Canoeing in Algonquin

Canoeing in Algonquin


Posted 2014-10-05 by Cressida Ryanfollow
Algonquin National Park in Ontario, Canada, is one of the most beautiful, extravagant national parks you could ever visit. World famous wildlife and waterways draw visitors from around the globe, whether for a day trip or a serious wilderness stay. You might want to 'dip your toe in the water', or go for a longer stint, but either way, Lake Opeongo is a good place to start.

If you can manage it, even a night out in the wilderness is a worthwhile experience, taking you off the 'beaten track' and into quiet, stunning solitude. Staying at a designated camping spot (as you must) means that you'll have a fire pit and thunder box. Convention is that visitors leave firewood for the next people to arrive, and if you're lucky there will be stacks of different sized wood, from kindling to logs.

One of Algonquin's greatest draws is the fabulous wildlife. Snapping turtles frequent the lakes. They are dangerous, but it you don't antagonise them, are also wonderful creatures to watch in the water.

Obviously beware the bears. It's vital that you 'bear-bag' anything which might attract them, and pay close attention to all advice about keeping safe, including avoiding known hotspots and maintaining strict hygiene rules. Less dangerous are the loons, an aquatic bird found in North America and Eurasia, whose distinctive call is one of the abiding memories you will take away from a visit.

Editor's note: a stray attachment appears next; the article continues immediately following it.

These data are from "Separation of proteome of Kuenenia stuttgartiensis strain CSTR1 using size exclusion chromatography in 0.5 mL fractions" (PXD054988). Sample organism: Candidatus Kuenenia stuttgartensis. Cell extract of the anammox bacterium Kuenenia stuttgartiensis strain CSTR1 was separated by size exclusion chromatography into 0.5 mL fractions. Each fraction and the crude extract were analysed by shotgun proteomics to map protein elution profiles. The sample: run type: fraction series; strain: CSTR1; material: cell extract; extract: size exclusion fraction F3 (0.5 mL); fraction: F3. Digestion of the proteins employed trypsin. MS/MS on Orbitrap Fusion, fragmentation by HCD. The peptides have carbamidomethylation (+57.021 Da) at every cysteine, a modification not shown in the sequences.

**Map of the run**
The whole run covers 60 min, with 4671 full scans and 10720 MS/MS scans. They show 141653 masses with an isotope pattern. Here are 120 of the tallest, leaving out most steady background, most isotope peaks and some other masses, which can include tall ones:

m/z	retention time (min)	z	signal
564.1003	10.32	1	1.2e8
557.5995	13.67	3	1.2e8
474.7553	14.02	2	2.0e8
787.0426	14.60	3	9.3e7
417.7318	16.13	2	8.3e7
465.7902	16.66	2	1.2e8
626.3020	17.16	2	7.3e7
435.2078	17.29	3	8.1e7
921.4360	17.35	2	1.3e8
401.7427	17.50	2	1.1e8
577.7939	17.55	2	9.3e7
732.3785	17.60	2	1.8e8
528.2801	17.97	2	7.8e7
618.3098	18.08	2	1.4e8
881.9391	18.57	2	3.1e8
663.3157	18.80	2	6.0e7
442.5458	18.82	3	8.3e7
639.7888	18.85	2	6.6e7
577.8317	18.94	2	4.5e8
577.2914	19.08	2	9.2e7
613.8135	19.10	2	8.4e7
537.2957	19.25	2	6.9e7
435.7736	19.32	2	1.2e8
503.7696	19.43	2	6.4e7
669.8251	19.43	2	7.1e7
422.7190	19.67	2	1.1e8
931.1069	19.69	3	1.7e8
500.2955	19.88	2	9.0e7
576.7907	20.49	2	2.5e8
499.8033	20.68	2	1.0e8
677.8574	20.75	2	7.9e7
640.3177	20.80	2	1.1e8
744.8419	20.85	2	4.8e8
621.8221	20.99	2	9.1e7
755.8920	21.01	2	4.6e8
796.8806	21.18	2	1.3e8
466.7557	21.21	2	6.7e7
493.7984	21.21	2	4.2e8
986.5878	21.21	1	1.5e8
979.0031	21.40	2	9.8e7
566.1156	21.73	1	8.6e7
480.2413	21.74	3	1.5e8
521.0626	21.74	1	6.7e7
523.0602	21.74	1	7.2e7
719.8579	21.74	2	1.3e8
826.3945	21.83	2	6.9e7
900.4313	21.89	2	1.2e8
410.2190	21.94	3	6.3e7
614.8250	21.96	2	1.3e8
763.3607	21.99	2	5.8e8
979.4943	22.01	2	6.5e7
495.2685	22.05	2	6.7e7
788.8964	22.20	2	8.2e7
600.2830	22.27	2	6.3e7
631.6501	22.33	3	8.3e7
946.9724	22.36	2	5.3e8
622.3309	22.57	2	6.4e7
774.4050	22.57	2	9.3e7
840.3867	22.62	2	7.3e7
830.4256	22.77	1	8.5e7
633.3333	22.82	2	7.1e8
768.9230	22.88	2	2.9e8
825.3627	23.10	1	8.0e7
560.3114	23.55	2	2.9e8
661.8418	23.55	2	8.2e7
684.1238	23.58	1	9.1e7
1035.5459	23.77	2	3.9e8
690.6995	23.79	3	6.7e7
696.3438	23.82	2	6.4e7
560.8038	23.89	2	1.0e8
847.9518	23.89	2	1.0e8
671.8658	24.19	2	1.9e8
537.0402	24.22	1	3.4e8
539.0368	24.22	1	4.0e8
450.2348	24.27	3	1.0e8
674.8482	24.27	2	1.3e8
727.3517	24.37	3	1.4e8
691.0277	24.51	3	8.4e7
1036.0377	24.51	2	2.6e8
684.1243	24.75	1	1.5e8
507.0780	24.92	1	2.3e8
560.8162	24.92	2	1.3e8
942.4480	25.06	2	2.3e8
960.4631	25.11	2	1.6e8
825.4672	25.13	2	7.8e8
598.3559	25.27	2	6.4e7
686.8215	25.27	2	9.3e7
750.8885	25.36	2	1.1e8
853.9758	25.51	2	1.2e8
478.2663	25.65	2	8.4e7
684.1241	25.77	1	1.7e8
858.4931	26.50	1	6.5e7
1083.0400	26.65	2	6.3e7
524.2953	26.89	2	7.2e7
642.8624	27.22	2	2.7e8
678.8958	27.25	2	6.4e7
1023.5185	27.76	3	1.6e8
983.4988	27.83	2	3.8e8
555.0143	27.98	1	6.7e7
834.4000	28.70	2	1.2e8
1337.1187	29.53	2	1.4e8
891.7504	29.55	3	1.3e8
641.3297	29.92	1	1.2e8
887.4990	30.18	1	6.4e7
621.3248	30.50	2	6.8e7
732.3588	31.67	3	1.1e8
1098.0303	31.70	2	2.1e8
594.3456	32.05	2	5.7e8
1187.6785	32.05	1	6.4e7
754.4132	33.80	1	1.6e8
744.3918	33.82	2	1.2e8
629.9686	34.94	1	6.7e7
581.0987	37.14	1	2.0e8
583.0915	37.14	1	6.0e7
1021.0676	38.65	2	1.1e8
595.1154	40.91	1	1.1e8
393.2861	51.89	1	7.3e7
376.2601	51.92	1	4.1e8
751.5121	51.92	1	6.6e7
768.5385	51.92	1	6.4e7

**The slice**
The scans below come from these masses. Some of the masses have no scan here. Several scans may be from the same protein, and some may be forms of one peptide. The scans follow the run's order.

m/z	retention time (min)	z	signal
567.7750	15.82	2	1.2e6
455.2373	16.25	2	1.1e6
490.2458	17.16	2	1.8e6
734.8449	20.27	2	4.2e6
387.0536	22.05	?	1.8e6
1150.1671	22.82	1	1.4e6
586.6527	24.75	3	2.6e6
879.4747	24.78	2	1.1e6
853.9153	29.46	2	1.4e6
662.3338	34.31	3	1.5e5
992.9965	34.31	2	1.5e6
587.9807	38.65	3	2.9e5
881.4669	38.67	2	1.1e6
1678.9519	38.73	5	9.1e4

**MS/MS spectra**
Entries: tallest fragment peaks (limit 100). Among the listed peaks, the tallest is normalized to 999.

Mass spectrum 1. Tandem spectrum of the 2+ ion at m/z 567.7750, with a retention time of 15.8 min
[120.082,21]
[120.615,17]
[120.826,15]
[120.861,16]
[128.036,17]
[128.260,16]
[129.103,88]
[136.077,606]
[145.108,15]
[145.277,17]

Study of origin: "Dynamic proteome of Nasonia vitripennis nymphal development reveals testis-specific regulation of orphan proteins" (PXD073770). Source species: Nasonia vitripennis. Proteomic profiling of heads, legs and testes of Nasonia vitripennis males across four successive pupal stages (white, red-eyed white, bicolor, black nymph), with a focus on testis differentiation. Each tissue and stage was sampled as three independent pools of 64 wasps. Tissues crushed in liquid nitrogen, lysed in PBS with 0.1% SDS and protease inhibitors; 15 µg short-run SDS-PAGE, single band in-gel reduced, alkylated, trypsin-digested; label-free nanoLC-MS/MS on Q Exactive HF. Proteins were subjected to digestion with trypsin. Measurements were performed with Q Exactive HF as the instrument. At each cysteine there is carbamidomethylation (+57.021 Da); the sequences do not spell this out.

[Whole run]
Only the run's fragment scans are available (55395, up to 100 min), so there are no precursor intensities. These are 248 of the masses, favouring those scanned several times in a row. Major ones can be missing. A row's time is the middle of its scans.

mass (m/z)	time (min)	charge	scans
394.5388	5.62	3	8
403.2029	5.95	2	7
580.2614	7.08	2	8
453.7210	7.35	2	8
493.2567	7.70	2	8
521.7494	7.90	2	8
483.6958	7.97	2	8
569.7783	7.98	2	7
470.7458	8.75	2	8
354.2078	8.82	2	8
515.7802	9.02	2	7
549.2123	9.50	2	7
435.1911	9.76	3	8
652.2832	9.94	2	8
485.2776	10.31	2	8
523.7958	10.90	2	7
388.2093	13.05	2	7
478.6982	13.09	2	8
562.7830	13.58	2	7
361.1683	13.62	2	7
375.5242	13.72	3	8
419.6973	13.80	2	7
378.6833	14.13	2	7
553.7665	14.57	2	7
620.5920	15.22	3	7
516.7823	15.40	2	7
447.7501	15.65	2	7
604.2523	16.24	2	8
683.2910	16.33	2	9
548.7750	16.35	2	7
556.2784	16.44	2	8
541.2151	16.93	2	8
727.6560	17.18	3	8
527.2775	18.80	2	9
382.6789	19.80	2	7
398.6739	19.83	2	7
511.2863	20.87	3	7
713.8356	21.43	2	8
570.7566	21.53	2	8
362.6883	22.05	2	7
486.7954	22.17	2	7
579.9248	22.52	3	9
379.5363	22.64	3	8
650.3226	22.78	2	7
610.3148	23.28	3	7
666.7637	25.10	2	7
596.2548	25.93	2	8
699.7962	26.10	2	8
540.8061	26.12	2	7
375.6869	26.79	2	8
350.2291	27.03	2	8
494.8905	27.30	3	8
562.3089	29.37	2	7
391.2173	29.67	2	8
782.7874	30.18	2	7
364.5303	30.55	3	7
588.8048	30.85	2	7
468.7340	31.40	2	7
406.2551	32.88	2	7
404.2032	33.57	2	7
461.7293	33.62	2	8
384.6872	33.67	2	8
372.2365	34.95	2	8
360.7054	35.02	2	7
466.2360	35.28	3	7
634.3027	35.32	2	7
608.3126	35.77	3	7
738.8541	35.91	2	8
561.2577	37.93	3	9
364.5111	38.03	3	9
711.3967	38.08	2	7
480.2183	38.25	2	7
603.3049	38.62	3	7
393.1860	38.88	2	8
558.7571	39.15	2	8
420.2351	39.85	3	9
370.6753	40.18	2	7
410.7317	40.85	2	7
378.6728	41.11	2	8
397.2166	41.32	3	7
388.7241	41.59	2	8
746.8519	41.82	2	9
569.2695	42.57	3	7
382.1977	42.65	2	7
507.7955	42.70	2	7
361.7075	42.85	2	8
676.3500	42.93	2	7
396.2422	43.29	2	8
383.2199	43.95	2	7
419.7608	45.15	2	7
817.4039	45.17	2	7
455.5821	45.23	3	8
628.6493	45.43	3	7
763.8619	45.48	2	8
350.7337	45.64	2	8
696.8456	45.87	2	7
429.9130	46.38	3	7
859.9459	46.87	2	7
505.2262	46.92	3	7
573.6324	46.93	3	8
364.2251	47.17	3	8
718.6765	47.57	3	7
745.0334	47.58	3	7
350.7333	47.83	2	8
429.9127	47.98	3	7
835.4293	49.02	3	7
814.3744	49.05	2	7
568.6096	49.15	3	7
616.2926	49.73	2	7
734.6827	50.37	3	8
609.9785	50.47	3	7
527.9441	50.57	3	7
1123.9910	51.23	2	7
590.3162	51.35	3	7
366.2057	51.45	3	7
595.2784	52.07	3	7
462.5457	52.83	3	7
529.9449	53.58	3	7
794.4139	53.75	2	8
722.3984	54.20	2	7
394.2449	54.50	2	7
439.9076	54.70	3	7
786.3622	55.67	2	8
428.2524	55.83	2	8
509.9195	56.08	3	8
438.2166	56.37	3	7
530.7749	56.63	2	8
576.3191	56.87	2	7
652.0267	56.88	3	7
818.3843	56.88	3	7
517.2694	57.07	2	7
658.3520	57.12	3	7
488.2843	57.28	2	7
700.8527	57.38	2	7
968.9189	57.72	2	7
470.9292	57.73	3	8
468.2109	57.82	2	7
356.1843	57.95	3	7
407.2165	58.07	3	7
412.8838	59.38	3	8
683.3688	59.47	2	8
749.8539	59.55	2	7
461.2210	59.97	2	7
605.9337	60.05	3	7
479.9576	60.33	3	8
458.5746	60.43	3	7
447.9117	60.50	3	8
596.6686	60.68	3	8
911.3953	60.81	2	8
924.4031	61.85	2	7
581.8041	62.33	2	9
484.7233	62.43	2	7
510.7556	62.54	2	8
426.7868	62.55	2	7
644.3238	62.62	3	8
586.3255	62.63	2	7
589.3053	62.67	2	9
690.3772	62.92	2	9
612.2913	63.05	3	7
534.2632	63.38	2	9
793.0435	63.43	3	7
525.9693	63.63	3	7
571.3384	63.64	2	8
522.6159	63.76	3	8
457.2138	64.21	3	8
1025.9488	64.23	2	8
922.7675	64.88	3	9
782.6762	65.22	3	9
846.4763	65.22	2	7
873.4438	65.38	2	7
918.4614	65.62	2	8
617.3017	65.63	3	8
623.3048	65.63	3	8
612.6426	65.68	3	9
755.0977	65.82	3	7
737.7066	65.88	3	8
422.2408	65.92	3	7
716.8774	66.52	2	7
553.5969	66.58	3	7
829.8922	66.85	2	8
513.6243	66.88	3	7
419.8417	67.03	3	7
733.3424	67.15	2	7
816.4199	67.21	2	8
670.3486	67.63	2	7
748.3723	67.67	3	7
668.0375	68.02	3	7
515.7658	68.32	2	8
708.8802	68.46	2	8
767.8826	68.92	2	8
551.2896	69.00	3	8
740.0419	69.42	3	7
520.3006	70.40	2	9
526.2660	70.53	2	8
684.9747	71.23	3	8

Moose roam the park, and if you're quiet enough in the early morning, you might get to see one. It's a great motivation for practicing your silent Indian stroke, to make sure you don't disturb them. In winter the park changes character completely. Gone is the paddling season, but with thick snow falling, it's prime time for tracking animals, particularly the special Algonquin wolf. At this point you will want to stay in a lodge rather than a tent though!

The lakes are full of fish too. You can buy a special fishing license which allows you to fish in the waters, for personal use. There's nothing quite like eating a fish you've just caught, thrown straight on an open camp fire.

Cooking in general is a challenge and a joy. Pot cooking, bannock bread, inventive meals on the go, high energy 'GORP', anything to keep you going which you can still carry with you.

At the end of the day, when you're ready to sleep, if it's warm enough then a hammock is definitely the best way to relax. Tents are limited, but hammocks can be easily strung at approved sites. You might be blown gently by the breeze, or awake to a squirrel throwing pine cones at you (get out of their tree!), but it's a great experience.

There are lakes to cross, and waterways to navigate. You might come across beaver dams (protected), or wend your way carefully through reed beds. Then, between lakes, you'll need to carry your stuff. Handy yellow portage signs mark the way, but might make you groan as it's HARD WORK!

You might just want to go for a quick paddle, or you might fancy an extended wilderness stay. Whatever your interests, if you appreciate being surrounded by nature, and love being in or on the water, Algonquin really should not be missed.

This article is just to whet your appetite. Planning a visit has to be done carefully, given the safety issues to consider. The website is a great place to start, and a little searching online will offer multiple groups willing to help you on your way to somewhere quite awesome. I've only scratched the surface of the history, geography and biology of the area. It's now for you to explore.

80724 - 2023-06-11 05:56:42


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